As we made the six-hour drive from the capital to Gulu, everything felt like it was falling into place. I had never been somewhere so entirely different from home that still felt so comfortable. Before leaving, I had a pretty good idea of what I was getting myself into; I watched the news, did plenty of research, and chatted with friends who had volunteered elsewhere in Africa. I felt confident, knowledgeable, and prepared, but that couldn’t have been further from the truth.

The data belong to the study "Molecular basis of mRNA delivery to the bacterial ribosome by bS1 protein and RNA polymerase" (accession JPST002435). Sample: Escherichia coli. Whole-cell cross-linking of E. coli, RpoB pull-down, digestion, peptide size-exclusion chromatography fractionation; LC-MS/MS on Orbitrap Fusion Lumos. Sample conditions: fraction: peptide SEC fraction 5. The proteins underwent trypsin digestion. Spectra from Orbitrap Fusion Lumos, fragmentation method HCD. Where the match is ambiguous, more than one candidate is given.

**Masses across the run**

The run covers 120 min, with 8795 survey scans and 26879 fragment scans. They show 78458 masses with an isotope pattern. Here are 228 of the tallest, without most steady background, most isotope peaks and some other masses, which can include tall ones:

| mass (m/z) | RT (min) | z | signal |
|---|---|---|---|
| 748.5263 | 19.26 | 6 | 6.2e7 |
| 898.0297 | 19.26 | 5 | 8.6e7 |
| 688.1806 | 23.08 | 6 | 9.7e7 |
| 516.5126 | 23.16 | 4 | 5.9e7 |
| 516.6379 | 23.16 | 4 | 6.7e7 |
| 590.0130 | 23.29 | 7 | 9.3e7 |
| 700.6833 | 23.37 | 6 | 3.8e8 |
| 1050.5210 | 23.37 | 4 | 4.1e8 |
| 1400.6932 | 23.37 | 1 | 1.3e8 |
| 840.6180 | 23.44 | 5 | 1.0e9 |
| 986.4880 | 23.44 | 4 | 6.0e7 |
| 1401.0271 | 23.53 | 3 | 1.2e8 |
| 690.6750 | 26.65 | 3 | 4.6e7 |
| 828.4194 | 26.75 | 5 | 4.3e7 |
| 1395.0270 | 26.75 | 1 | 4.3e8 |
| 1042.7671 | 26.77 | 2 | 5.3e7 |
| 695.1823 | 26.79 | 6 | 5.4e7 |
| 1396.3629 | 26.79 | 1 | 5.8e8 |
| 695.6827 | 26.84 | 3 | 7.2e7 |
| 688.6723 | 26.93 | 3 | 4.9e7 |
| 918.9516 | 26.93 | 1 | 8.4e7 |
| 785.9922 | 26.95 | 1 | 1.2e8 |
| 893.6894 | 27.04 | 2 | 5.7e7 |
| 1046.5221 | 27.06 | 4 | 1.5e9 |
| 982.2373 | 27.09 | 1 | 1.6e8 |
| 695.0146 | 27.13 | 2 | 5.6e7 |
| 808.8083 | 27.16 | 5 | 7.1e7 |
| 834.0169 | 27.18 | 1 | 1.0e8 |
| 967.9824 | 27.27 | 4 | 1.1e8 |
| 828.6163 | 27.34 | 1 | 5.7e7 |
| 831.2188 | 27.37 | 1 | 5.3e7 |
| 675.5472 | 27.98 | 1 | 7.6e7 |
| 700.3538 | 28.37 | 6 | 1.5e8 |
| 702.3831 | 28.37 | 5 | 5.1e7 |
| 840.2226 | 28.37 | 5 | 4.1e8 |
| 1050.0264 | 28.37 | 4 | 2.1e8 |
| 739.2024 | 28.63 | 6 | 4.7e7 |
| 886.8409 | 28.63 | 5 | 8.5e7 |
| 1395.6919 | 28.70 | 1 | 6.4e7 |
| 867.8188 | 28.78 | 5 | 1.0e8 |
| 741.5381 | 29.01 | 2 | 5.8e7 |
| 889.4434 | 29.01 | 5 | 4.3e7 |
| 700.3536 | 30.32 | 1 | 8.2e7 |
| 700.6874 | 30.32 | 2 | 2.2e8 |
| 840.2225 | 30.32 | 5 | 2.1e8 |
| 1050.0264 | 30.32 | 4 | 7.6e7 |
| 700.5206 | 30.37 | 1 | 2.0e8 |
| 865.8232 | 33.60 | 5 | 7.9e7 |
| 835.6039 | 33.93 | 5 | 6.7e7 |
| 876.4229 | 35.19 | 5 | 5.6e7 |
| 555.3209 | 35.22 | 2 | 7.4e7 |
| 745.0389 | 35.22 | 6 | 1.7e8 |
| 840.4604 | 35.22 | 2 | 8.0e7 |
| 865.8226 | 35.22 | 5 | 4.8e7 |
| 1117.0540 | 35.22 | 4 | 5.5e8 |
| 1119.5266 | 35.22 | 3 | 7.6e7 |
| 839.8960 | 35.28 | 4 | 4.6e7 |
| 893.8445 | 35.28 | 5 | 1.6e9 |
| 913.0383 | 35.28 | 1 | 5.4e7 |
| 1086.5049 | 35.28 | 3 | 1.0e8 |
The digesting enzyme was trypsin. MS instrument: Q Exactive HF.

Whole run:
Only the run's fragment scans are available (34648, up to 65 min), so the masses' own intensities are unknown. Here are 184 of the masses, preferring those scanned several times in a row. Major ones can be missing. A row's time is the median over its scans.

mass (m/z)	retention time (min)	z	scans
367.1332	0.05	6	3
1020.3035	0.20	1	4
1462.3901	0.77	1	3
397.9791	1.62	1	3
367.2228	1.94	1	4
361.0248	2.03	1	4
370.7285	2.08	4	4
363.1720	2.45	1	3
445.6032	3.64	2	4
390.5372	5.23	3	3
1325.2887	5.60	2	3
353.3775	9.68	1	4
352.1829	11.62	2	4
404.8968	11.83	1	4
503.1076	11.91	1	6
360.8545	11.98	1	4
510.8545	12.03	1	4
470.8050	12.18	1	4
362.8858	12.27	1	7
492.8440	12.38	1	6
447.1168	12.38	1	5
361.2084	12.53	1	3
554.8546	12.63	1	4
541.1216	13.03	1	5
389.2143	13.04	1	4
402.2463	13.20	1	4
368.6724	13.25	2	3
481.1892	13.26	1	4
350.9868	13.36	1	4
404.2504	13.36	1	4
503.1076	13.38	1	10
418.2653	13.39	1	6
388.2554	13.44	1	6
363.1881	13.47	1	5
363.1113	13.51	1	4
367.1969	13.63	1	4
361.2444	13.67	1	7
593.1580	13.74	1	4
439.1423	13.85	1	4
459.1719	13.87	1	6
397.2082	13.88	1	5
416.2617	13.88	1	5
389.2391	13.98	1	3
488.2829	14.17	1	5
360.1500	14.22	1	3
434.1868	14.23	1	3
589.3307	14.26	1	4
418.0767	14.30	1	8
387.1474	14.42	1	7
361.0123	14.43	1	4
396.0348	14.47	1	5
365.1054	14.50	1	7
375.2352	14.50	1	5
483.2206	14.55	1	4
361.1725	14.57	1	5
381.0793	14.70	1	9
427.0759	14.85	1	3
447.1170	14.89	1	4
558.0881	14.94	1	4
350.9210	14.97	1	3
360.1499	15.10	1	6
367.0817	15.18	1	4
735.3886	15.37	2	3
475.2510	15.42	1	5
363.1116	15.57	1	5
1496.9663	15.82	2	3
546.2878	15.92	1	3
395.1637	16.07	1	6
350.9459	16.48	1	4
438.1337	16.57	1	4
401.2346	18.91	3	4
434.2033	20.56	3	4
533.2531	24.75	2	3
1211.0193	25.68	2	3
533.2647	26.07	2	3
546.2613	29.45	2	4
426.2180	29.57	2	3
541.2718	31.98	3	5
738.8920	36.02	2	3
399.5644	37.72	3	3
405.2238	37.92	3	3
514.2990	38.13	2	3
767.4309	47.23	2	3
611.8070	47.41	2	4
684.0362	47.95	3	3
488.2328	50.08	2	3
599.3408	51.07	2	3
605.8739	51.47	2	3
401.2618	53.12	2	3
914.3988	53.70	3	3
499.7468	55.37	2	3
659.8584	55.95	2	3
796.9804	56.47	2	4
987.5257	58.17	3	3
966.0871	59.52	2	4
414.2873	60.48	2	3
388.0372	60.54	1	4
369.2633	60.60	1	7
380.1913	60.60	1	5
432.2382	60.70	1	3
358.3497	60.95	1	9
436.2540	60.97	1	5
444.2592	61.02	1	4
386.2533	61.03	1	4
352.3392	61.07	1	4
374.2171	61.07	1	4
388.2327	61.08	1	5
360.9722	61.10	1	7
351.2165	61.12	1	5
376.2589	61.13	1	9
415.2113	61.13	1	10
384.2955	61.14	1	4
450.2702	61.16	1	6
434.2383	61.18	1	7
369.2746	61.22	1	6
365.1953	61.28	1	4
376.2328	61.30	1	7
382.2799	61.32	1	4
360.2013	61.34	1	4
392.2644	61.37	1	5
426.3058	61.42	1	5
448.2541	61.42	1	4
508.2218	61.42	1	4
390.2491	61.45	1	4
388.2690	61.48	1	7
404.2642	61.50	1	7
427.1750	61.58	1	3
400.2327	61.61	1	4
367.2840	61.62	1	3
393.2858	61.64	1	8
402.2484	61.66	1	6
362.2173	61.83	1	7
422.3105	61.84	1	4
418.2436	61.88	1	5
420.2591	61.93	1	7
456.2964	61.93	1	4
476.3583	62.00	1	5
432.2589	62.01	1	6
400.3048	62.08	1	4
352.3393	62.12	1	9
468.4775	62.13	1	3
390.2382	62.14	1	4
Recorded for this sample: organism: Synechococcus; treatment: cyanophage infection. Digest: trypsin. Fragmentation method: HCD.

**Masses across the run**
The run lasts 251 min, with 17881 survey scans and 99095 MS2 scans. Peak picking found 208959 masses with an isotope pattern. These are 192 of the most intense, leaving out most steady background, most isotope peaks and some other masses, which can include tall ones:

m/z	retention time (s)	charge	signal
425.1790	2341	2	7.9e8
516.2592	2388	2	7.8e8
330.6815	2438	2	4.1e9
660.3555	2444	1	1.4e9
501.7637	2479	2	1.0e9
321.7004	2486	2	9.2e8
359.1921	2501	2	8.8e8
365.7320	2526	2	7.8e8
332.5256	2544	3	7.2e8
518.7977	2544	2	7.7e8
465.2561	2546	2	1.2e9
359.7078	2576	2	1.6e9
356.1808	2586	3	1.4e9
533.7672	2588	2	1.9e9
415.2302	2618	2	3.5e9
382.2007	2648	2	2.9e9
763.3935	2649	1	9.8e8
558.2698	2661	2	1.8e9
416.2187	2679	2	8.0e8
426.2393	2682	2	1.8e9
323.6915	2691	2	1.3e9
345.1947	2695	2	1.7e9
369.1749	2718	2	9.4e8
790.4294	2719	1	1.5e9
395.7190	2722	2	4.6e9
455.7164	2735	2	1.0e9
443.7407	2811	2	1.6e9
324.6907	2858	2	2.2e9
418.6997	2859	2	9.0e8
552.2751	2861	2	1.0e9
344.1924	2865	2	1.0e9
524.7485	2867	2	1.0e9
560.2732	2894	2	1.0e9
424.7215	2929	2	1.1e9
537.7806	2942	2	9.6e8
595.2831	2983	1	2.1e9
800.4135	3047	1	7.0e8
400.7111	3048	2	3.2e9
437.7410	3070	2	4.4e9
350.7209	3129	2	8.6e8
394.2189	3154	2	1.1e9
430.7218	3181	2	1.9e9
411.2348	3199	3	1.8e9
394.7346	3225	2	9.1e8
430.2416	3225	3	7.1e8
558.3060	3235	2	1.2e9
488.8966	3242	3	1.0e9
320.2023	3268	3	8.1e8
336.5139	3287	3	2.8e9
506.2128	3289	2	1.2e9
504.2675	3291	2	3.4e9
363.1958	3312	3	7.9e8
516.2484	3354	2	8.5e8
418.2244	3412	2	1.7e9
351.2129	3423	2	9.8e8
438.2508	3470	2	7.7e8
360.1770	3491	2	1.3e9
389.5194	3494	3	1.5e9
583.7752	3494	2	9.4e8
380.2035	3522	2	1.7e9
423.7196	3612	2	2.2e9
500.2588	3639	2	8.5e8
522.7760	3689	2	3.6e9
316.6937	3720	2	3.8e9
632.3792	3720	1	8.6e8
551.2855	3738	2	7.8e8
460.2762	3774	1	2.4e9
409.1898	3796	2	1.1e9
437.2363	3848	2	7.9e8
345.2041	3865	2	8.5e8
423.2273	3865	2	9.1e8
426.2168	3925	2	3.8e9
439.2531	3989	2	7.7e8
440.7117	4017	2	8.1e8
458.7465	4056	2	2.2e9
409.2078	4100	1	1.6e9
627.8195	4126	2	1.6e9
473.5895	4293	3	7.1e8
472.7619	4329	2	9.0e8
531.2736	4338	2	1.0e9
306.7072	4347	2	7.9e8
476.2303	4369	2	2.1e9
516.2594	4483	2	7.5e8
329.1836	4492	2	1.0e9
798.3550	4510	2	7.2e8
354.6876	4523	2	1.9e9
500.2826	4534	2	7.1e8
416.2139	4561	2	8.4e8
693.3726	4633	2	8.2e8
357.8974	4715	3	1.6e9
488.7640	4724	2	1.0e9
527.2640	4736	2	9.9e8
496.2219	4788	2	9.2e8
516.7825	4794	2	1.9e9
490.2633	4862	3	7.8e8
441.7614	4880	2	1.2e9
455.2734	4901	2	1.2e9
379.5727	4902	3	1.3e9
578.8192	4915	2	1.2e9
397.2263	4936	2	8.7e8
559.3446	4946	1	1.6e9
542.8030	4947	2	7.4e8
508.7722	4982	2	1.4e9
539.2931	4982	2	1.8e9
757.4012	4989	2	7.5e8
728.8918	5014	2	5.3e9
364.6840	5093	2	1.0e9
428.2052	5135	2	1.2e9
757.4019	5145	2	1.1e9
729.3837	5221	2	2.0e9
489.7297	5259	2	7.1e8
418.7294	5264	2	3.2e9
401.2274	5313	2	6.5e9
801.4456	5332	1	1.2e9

Every preconceived notion and first-world misconception I had of Africa was shattered. After living amidst conflict for so many years, I expected the survivors to be a broken and bitter people, but I have never felt so genuinely welcomed by a community. Irene, who worked at our hotel, hugged us every time we saw her. Joyce, a WGEF client and force to be reckoned with, invited us into her home and called us her daughters. The city I call home the rest of the year is big and cold, and people hardly smile at each other. This was culture shock in the very best way.